Investors react to ECB’s hawkish line on inflation; analysts doubt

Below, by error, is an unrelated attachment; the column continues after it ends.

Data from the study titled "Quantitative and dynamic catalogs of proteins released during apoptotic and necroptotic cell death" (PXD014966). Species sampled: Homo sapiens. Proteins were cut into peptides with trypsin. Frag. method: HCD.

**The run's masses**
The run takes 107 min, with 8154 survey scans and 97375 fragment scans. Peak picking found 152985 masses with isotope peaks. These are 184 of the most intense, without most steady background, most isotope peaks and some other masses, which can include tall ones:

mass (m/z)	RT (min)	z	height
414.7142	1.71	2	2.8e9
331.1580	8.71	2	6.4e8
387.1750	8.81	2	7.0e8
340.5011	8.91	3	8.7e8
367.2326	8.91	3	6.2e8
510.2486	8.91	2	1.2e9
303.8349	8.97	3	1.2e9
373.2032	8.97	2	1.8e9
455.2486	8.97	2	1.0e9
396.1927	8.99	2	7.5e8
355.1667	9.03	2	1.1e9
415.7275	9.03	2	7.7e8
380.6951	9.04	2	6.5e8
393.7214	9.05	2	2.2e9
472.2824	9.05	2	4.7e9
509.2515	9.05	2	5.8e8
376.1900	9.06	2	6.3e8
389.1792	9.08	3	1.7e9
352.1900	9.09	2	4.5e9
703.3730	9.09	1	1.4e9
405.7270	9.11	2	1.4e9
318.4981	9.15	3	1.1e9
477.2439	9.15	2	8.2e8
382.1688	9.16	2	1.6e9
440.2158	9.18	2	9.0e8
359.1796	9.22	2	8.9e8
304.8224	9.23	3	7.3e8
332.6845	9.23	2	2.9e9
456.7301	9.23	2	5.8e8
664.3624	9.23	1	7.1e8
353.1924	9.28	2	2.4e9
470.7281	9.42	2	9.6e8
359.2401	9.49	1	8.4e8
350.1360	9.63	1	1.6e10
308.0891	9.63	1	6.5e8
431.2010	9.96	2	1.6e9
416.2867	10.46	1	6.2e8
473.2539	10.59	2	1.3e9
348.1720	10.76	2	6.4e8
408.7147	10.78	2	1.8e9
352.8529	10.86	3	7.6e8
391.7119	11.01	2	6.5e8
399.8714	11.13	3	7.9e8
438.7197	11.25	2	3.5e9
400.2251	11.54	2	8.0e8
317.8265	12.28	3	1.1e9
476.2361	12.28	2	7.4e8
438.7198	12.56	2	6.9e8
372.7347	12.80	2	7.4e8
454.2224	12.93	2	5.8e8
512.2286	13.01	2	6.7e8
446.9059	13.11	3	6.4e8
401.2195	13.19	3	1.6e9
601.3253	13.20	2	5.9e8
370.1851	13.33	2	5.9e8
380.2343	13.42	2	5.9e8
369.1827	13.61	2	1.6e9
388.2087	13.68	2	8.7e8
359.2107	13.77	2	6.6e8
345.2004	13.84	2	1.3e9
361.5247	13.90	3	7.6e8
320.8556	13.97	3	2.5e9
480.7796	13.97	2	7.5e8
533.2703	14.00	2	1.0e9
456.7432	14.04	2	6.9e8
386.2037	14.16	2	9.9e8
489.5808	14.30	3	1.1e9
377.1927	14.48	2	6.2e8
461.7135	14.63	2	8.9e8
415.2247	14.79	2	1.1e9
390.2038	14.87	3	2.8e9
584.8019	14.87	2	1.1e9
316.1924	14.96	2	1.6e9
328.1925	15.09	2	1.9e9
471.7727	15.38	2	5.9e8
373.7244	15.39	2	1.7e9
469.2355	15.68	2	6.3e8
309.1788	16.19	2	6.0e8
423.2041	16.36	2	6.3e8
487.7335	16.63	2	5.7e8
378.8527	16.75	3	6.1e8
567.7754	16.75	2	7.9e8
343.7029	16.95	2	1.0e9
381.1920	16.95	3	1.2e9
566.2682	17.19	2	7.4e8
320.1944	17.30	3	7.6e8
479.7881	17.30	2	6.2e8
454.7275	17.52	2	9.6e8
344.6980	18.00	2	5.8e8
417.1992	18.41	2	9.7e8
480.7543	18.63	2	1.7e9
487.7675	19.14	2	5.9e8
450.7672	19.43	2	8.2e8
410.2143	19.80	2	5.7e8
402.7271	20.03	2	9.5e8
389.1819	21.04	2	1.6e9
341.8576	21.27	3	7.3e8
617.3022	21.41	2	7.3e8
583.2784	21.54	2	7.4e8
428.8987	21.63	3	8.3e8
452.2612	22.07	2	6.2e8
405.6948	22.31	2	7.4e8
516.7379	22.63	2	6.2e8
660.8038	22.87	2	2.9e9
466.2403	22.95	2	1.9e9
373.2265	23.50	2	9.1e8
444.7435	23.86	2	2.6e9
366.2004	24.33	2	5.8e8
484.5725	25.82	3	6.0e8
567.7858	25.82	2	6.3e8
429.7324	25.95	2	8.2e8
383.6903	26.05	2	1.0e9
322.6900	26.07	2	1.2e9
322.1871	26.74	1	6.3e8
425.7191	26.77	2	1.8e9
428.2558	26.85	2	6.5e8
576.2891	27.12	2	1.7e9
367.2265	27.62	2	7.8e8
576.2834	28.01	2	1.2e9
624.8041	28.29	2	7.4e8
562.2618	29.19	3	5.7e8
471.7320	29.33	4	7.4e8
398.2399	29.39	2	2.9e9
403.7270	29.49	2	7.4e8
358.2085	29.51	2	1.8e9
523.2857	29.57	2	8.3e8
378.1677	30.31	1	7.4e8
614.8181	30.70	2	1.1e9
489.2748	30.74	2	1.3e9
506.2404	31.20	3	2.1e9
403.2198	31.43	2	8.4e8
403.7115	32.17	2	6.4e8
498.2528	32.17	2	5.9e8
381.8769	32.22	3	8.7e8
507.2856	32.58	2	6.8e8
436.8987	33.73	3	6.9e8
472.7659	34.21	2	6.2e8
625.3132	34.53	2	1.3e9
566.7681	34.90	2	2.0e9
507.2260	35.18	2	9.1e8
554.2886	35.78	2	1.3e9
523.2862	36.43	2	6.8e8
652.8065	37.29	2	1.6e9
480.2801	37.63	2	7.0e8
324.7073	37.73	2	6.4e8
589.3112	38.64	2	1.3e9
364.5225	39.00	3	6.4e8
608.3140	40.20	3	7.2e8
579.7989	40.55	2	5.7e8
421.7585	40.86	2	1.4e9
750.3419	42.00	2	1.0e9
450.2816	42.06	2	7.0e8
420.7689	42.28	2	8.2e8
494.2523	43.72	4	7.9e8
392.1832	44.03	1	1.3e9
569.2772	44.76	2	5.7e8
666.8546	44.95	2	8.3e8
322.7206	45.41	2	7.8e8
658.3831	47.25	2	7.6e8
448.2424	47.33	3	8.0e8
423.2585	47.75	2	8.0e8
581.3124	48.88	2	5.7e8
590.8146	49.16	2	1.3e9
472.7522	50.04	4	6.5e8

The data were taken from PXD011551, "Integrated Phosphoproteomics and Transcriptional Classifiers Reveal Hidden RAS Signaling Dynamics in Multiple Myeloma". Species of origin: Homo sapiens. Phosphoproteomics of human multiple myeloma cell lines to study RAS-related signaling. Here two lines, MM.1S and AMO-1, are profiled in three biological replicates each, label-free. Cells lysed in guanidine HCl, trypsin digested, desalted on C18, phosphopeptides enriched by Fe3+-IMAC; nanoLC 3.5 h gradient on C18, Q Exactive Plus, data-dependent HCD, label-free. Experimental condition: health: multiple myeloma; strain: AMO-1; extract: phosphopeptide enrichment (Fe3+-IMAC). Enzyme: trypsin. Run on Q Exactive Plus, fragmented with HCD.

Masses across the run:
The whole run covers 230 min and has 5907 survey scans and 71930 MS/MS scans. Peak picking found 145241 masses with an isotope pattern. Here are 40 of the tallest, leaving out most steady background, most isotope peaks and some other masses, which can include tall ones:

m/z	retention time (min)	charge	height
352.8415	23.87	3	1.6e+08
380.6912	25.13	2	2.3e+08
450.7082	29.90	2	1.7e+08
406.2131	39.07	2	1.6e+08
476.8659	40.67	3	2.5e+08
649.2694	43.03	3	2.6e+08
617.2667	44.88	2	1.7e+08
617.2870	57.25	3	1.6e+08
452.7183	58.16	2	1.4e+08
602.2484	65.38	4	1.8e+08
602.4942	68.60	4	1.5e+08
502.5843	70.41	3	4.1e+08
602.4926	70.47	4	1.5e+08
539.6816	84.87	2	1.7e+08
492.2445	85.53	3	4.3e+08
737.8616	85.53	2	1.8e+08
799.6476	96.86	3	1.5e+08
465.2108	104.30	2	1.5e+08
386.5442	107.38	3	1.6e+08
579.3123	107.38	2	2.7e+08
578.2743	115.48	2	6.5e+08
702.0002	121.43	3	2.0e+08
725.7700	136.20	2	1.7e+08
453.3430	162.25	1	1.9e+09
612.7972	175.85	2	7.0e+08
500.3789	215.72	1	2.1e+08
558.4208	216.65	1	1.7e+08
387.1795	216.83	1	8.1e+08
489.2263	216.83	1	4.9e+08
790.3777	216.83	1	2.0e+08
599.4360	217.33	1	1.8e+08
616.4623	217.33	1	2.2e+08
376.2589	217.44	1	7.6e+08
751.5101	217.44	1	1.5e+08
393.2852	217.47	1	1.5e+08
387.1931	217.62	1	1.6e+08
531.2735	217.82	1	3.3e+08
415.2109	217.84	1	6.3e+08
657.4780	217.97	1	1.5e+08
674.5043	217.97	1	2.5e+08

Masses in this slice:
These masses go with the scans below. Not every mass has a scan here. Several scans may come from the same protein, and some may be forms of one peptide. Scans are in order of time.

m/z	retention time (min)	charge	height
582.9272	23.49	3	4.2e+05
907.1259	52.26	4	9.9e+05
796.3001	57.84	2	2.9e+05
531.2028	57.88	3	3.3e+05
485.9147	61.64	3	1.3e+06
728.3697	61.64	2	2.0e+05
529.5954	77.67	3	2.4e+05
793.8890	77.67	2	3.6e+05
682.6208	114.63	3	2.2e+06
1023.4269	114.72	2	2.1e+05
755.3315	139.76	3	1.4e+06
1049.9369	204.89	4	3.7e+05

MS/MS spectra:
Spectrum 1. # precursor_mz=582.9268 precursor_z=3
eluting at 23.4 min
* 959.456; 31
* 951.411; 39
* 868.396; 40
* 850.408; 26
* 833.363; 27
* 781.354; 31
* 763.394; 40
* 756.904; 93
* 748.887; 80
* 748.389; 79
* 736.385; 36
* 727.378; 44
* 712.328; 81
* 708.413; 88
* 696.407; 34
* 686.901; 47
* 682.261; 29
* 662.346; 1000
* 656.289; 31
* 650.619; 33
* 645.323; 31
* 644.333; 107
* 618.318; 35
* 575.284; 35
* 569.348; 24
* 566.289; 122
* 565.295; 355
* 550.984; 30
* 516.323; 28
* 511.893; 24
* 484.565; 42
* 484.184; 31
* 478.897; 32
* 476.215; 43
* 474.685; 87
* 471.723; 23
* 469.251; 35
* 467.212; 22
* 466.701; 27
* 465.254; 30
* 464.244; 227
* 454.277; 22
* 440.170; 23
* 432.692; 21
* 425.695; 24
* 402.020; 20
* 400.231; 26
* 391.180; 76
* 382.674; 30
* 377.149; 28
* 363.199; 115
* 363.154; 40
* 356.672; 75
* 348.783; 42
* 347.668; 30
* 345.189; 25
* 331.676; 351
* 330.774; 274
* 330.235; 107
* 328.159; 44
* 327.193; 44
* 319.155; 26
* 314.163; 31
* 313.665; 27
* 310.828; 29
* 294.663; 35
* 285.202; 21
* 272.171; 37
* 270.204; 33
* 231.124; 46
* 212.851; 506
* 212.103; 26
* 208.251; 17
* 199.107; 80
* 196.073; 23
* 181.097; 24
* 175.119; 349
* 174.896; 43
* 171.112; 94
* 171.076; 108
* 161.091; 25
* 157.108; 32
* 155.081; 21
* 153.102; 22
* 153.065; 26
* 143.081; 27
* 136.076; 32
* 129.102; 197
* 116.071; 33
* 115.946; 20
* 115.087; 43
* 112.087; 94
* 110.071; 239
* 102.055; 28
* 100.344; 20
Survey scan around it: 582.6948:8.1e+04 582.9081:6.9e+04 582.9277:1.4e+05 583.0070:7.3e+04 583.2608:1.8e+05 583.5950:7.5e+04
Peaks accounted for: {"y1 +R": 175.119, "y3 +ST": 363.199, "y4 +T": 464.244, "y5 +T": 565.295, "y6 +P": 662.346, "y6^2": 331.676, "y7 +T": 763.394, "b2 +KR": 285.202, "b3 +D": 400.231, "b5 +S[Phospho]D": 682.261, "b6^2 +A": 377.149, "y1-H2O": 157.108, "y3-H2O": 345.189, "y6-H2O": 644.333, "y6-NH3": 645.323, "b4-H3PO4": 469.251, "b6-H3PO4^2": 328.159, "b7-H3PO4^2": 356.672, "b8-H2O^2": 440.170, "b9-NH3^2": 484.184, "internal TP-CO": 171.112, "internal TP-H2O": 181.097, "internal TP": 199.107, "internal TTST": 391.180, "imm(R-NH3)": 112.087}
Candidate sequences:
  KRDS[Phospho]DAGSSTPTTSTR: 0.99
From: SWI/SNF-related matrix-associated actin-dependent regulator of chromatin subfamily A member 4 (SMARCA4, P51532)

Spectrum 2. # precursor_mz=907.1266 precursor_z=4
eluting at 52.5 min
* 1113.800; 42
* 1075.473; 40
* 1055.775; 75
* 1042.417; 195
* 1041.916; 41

LONDON – Investors have placed strong bets in the futures market on an interest rate rise by March from the European Central Bank, whose hawkish rhetoric has even forced some to consider the risk of a hike before year-end. After tumbling yesterday, prices on Euribor futures, which reflect eurozone interest rate expectations, indicated the market assigned about a 75 percent probability to a quarter-point rise in borrowing costs by March. This is a sharp turn for a market that two weeks ago saw just a 30 percent chance of a hike by June and which initially hesitated to adopt a hawkish view of ECB President Jean-Claude Trichet’s «strong vigilance» posture regarding inflation. But overnight investors had second thoughts about his comments following Thursday’s widely expected decision to keep rates steady at 2.0 percent – as well as being also ruffled by inflation concerns voiced by Federal Reserve officials. Analysts are now on heightened alert for signals from eurozone indicators that could point to a hike, while surprisingly low figures for US job losses also gave global fixed-income prices a firm kick lower – including euro debt and Euribor futures. «You’ve got to pay close attention to the data for a change,» said an interest rate swaps trader in London. «You can’t rule out them (the ECB) doing something in December. I would assign a low probability to it but if the numbers fell a particular way it’s not impossible.» The December 2005 Euribor future now prices in about a 30 percent chance of a hike by year-end, whereas few if any would have bet on that before this week. By the end of next year, there should be two quarter-point rate rises in place, judging by Euribor futures prices. Investors have decided that the ECB sent a clear signal to the market that it will be looking for reasons to hike. Trichet underscored the ECB’s «strong vigilance» yesterday in an interview to Athens radio station Skai, saying the bank stood ready to raise rates if signs of second-round effects of high energy prices start to seep into the wider economy. But he also said that there was no need to raise rates yet as there was so far no evidence this was taking place. Analysts are aware that there have been plenty of false starts before, with moves in Euribor futures to discount risks of a hike being stopped by fresh signs of economic weakness. Despite the strong move lower in the futures market, some analysts say the ECB’s bark will prove worse than its bite and its benchmark rate may have stood at 2 percent for three years by this time in 2006. «The ECB will not walk the talk,» HVB said in a research note. «Our analysis clearly shows that the European Central Bank has so far not geared its interest rate decisions to inflation and definitely not to money supply data.» «Its benchmark so far was primarily the development of domestic demand. But the domestic economy in the eurozone will, after current signs of some life, fall back soon into its old lethargy. There is, thus, no scope for higher ECB interest rates.»